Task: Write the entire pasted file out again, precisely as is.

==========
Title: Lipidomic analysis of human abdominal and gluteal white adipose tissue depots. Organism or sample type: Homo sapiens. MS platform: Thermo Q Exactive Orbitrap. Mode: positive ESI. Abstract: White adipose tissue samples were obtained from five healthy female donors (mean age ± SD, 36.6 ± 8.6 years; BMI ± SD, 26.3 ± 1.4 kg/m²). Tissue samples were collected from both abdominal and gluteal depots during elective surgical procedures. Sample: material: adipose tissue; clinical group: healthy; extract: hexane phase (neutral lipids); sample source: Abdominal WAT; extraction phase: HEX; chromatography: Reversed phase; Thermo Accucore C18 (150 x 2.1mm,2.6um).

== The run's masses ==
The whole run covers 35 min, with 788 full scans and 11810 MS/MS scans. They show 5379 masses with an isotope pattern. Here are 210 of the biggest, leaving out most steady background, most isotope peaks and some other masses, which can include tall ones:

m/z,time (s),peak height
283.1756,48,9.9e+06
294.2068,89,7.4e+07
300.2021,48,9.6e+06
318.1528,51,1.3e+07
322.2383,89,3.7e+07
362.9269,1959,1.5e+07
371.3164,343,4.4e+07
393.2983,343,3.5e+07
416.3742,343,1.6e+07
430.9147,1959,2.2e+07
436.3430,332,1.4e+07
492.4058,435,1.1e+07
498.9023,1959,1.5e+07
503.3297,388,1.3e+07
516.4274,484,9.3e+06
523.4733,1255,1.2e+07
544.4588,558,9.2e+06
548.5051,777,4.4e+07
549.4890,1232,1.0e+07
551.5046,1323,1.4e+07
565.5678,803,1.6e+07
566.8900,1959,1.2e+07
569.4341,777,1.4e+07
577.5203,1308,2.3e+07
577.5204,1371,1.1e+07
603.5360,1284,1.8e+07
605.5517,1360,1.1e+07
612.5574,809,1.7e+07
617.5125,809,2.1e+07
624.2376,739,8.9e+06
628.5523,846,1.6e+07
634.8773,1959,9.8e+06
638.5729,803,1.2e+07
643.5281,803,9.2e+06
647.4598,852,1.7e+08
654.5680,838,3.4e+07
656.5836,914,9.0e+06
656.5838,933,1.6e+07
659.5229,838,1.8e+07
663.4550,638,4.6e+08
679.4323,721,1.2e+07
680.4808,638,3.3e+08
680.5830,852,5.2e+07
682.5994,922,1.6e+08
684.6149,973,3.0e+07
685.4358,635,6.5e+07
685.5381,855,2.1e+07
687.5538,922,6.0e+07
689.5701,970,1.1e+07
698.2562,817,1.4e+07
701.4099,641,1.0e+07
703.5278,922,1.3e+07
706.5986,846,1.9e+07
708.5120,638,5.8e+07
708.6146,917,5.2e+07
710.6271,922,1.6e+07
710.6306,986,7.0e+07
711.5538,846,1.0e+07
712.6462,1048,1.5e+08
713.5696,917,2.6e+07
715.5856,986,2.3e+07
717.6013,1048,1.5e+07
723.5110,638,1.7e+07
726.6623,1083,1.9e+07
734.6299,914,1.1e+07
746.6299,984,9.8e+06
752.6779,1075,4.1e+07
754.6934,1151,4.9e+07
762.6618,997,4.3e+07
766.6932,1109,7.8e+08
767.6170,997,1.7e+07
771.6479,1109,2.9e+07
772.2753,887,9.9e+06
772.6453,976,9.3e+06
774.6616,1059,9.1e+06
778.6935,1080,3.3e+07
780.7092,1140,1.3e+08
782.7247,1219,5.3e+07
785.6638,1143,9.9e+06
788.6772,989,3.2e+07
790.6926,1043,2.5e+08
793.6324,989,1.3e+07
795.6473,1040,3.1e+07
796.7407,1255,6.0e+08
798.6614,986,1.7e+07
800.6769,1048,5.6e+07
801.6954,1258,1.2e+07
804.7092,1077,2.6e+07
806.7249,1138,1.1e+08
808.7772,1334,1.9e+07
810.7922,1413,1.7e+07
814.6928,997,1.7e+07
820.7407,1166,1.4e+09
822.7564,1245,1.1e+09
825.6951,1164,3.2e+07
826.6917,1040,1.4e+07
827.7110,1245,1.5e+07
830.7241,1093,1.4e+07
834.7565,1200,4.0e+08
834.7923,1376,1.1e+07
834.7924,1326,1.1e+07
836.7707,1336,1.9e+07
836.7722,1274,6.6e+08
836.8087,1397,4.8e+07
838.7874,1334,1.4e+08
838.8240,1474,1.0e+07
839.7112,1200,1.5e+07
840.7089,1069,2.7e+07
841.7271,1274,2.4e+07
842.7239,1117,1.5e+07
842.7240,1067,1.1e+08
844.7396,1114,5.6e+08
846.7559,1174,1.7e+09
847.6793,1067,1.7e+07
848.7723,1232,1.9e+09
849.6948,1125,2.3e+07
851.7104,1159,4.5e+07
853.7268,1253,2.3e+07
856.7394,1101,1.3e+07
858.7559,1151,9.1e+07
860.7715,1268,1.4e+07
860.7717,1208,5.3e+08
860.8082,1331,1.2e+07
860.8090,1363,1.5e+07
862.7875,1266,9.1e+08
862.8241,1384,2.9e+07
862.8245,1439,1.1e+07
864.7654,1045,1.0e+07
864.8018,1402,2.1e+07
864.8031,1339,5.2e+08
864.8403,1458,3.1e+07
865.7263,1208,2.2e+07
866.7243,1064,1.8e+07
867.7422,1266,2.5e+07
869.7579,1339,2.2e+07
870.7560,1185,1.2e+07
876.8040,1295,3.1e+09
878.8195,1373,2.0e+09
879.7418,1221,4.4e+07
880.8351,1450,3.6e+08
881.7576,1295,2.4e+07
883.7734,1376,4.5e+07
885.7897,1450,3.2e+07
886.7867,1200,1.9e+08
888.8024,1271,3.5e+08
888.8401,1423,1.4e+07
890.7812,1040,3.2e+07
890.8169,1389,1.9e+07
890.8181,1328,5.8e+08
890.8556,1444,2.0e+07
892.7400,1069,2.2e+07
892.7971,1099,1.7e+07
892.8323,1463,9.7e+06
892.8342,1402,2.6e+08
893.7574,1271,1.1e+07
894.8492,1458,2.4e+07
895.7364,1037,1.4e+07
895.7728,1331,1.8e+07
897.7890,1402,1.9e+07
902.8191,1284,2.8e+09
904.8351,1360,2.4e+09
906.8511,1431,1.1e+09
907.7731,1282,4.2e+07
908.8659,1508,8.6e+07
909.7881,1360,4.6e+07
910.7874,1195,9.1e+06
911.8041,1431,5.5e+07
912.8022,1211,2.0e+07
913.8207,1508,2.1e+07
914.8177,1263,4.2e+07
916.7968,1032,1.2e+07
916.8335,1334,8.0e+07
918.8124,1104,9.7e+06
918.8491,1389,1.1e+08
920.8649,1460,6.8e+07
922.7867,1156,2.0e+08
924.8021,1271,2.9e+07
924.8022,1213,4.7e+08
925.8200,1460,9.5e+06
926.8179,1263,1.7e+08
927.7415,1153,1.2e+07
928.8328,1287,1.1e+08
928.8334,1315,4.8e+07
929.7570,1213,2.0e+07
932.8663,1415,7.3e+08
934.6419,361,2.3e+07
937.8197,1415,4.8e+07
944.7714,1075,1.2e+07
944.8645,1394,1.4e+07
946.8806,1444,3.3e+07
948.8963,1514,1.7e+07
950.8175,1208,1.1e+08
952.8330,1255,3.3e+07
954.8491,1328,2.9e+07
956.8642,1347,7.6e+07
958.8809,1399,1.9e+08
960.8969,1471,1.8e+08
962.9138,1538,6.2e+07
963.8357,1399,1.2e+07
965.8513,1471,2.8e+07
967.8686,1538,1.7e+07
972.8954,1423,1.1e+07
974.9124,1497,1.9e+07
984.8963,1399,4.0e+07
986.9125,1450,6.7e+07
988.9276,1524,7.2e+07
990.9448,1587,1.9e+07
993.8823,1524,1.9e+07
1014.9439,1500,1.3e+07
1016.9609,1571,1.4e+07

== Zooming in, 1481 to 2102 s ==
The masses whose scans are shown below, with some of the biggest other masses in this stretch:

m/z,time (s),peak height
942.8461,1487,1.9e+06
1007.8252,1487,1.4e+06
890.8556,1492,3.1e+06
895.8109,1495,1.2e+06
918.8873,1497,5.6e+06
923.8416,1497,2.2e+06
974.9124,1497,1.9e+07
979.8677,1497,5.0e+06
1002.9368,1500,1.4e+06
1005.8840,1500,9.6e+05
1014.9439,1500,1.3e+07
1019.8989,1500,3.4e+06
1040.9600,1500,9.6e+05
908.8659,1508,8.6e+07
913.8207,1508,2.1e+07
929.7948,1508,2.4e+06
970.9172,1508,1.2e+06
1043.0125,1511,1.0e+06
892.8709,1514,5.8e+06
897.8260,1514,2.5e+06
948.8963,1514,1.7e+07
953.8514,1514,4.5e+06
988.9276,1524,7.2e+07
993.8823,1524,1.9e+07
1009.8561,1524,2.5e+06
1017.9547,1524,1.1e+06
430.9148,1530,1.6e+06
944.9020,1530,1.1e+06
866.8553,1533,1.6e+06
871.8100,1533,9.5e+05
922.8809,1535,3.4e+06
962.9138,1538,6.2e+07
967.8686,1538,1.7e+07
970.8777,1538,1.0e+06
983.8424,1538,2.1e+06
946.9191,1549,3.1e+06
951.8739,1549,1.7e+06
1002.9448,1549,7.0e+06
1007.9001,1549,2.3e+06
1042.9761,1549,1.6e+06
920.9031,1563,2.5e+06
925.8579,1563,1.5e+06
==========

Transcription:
Title: Lipidomic analysis of human abdominal and gluteal white adipose tissue depots. Organism or sample type: Homo sapiens. MS platform: Thermo Q Exactive Orbitrap. Mode: positive ESI. Abstract: White adipose tissue samples were obtained from five healthy female donors (mean age ± SD, 36.6 ± 8.6 years; BMI ± SD, 26.3 ± 1.4 kg/m²). Tissue samples were collected from both abdominal and gluteal depots during elective surgical procedures. Sample: material: adipose tissue; clinical group: healthy; extract: hexane phase (neutral lipids); sample source: Abdominal WAT; extraction phase: HEX; chromatography: Reversed phase; Thermo Accucore C18 (150 x 2.1mm,2.6um).

== The run's masses ==
The whole run covers 35 min, with 788 full scans and 11810 MS/MS scans. They show 5379 masses with an isotope pattern. Here are 210 of the biggest, leaving out most steady background, most isotope peaks and some other masses, which can include tall ones:

m/z,time (s),peak height
283.1756,48,9.9e+06
294.2068,89,7.4e+07
300.2021,48,9.6e+06
318.1528,51,1.3e+07
322.2383,89,3.7e+07
362.9269,1959,1.5e+07
371.3164,343,4.4e+07
393.2983,343,3.5e+07
416.3742,343,1.6e+07
430.9147,1959,2.2e+07
436.3430,332,1.4e+07
492.4058,435,1.1e+07
498.9023,1959,1.5e+07
503.3297,388,1.3e+07
516.4274,484,9.3e+06
523.4733,1255,1.2e+07
544.4588,558,9.2e+06
548.5051,777,4.4e+07
549.4890,1232,1.0e+07
551.5046,1323,1.4e+07
565.5678,803,1.6e+07
566.8900,1959,1.2e+07
569.4341,777,1.4e+07
577.5203,1308,2.3e+07
577.5204,1371,1.1e+07
603.5360,1284,1.8e+07
605.5517,1360,1.1e+07
612.5574,809,1.7e+07
617.5125,809,2.1e+07
624.2376,739,8.9e+06
628.5523,846,1.6e+07
634.8773,1959,9.8e+06
638.5729,803,1.2e+07
643.5281,803,9.2e+06
647.4598,852,1.7e+08
654.5680,838,3.4e+07
656.5836,914,9.0e+06
656.5838,933,1.6e+07
659.5229,838,1.8e+07
663.4550,638,4.6e+08
679.4323,721,1.2e+07
680.4808,638,3.3e+08
680.5830,852,5.2e+07
682.5994,922,1.6e+08
684.6149,973,3.0e+07
685.4358,635,6.5e+07
685.5381,855,2.1e+07
687.5538,922,6.0e+07
689.5701,970,1.1e+07
698.2562,817,1.4e+07
701.4099,641,1.0e+07
703.5278,922,1.3e+07
706.5986,846,1.9e+07
708.5120,638,5.8e+07
708.6146,917,5.2e+07
710.6271,922,1.6e+07
710.6306,986,7.0e+07
711.5538,846,1.0e+07
712.6462,1048,1.5e+08
713.5696,917,2.6e+07
715.5856,986,2.3e+07
717.6013,1048,1.5e+07
723.5110,638,1.7e+07
726.6623,1083,1.9e+07
734.6299,914,1.1e+07
746.6299,984,9.8e+06
752.6779,1075,4.1e+07
754.6934,1151,4.9e+07
762.6618,997,4.3e+07
766.6932,1109,7.8e+08
767.6170,997,1.7e+07
771.6479,1109,2.9e+07
772.2753,887,9.9e+06
772.6453,976,9.3e+06
774.6616,1059,9.1e+06
778.6935,1080,3.3e+07
780.7092,1140,1.3e+08
782.7247,1219,5.3e+07
785.6638,1143,9.9e+06
788.6772,989,3.2e+07
790.6926,1043,2.5e+08
793.6324,989,1.3e+07
795.6473,1040,3.1e+07
796.7407,1255,6.0e+08
798.6614,986,1.7e+07
800.6769,1048,5.6e+07
801.6954,1258,1.2e+07
804.7092,1077,2.6e+07
806.7249,1138,1.1e+08
808.7772,1334,1.9e+07
810.7922,1413,1.7e+07
814.6928,997,1.7e+07
820.7407,1166,1.4e+09
822.7564,1245,1.1e+09
825.6951,1164,3.2e+07
826.6917,1040,1.4e+07
827.7110,1245,1.5e+07
830.7241,1093,1.4e+07
834.7565,1200,4.0e+08
834.7923,1376,1.1e+07
834.7924,1326,1.1e+07
836.7707,1336,1.9e+07
836.7722,1274,6.6e+08
836.8087,1397,4.8e+07
838.7874,1334,1.4e+08
838.8240,1474,1.0e+07
839.7112,1200,1.5e+07
840.7089,1069,2.7e+07
841.7271,1274,2.4e+07
842.7239,1117,1.5e+07
842.7240,1067,1.1e+08
844.7396,1114,5.6e+08
846.7559,1174,1.7e+09
847.6793,1067,1.7e+07
848.7723,1232,1.9e+09
849.6948,1125,2.3e+07
851.7104,1159,4.5e+07
853.7268,1253,2.3e+07
856.7394,1101,1.3e+07
858.7559,1151,9.1e+07
860.7715,1268,1.4e+07
860.7717,1208,5.3e+08
860.8082,1331,1.2e+07
860.8090,1363,1.5e+07
862.7875,1266,9.1e+08
862.8241,1384,2.9e+07
862.8245,1439,1.1e+07
864.7654,1045,1.0e+07
864.8018,1402,2.1e+07
864.8031,1339,5.2e+08
864.8403,1458,3.1e+07
865.7263,1208,2.2e+07
866.7243,1064,1.8e+07
867.7422,1266,2.5e+07
869.7579,1339,2.2e+07
870.7560,1185,1.2e+07
876.8040,1295,3.1e+09
878.8195,1373,2.0e+09
879.7418,1221,4.4e+07
880.8351,1450,3.6e+08
881.7576,1295,2.4e+07
883.7734,1376,4.5e+07
885.7897,1450,3.2e+07
886.7867,1200,1.9e+08
888.8024,1271,3.5e+08
888.8401,1423,1.4e+07
890.7812,1040,3.2e+07
890.8169,1389,1.9e+07
890.8181,1328,5.8e+08
890.8556,1444,2.0e+07
892.7400,1069,2.2e+07
892.7971,1099,1.7e+07
892.8323,1463,9.7e+06
892.8342,1402,2.6e+08
893.7574,1271,1.1e+07
894.8492,1458,2.4e+07
895.7364,1037,1.4e+07
895.7728,1331,1.8e+07
897.7890,1402,1.9e+07
902.8191,1284,2.8e+09
904.8351,1360,2.4e+09
906.8511,1431,1.1e+09
907.7731,1282,4.2e+07
908.8659,1508,8.6e+07
909.7881,1360,4.6e+07
910.7874,1195,9.1e+06
911.8041,1431,5.5e+07
912.8022,1211,2.0e+07
913.8207,1508,2.1e+07
914.8177,1263,4.2e+07
916.7968,1032,1.2e+07
916.8335,1334,8.0e+07
918.8124,1104,9.7e+06
918.8491,1389,1.1e+08
920.8649,1460,6.8e+07
922.7867,1156,2.0e+08
924.8021,1271,2.9e+07
924.8022,1213,4.7e+08
925.8200,1460,9.5e+06
926.8179,1263,1.7e+08
927.7415,1153,1.2e+07
928.8328,1287,1.1e+08
928.8334,1315,4.8e+07
929.7570,1213,2.0e+07
932.8663,1415,7.3e+08
934.6419,361,2.3e+07
937.8197,1415,4.8e+07
944.7714,1075,1.2e+07
944.8645,1394,1.4e+07
946.8806,1444,3.3e+07
948.8963,1514,1.7e+07
950.8175,1208,1.1e+08
952.8330,1255,3.3e+07
954.8491,1328,2.9e+07
956.8642,1347,7.6e+07
958.8809,1399,1.9e+08
960.8969,1471,1.8e+08
962.9138,1538,6.2e+07
963.8357,1399,1.2e+07
965.8513,1471,2.8e+07
967.8686,1538,1.7e+07
972.8954,1423,1.1e+07
974.9124,1497,1.9e+07
984.8963,1399,4.0e+07
986.9125,1450,6.7e+07
988.9276,1524,7.2e+07
990.9448,1587,1.9e+07
993.8823,1524,1.9e+07
1014.9439,1500,1.3e+07
1016.9609,1571,1.4e+07

== Zooming in, 1481 to 2102 s ==
The masses whose scans are shown below, with some of the biggest other masses in this stretch:

m/z,time (s),peak height
942.8461,1487,1.9e+06
1007.8252,1487,1.4e+06
890.8556,1492,3.1e+06
895.8109,1495,1.2e+06
918.8873,1497,5.6e+06
923.8416,1497,2.2e+06
974.9124,1497,1.9e+07
979.8677,1497,5.0e+06
1002.9368,1500,1.4e+06
1005.8840,1500,9.6e+05
1014.9439,1500,1.3e+07
1019.8989,1500,3.4e+06
1040.9600,1500,9.6e+05
908.8659,1508,8.6e+07
913.8207,1508,2.1e+07
929.7948,1508,2.4e+06
970.9172,1508,1.2e+06
1043.0125,1511,1.0e+06
892.8709,1514,5.8e+06
897.8260,1514,2.5e+06
948.8963,1514,1.7e+07
953.8514,1514,4.5e+06
988.9276,1524,7.2e+07
993.8823,1524,1.9e+07
1009.8561,1524,2.5e+06
1017.9547,1524,1.1e+06
430.9148,1530,1.6e+06
944.9020,1530,1.1e+06
866.8553,1533,1.6e+06
871.8100,1533,9.5e+05
922.8809,1535,3.4e+06
962.9138,1538,6.2e+07
967.8686,1538,1.7e+07
970.8777,1538,1.0e+06
983.8424,1538,2.1e+06
946.9191,1549,3.1e+06
951.8739,1549,1.7e+06
1002.9448,1549,7.0e+06
1007.9001,1549,2.3e+06
1042.9761,1549,1.6e+06
920.9031,1563,2.5e+06
925.8579,1563,1.5e+06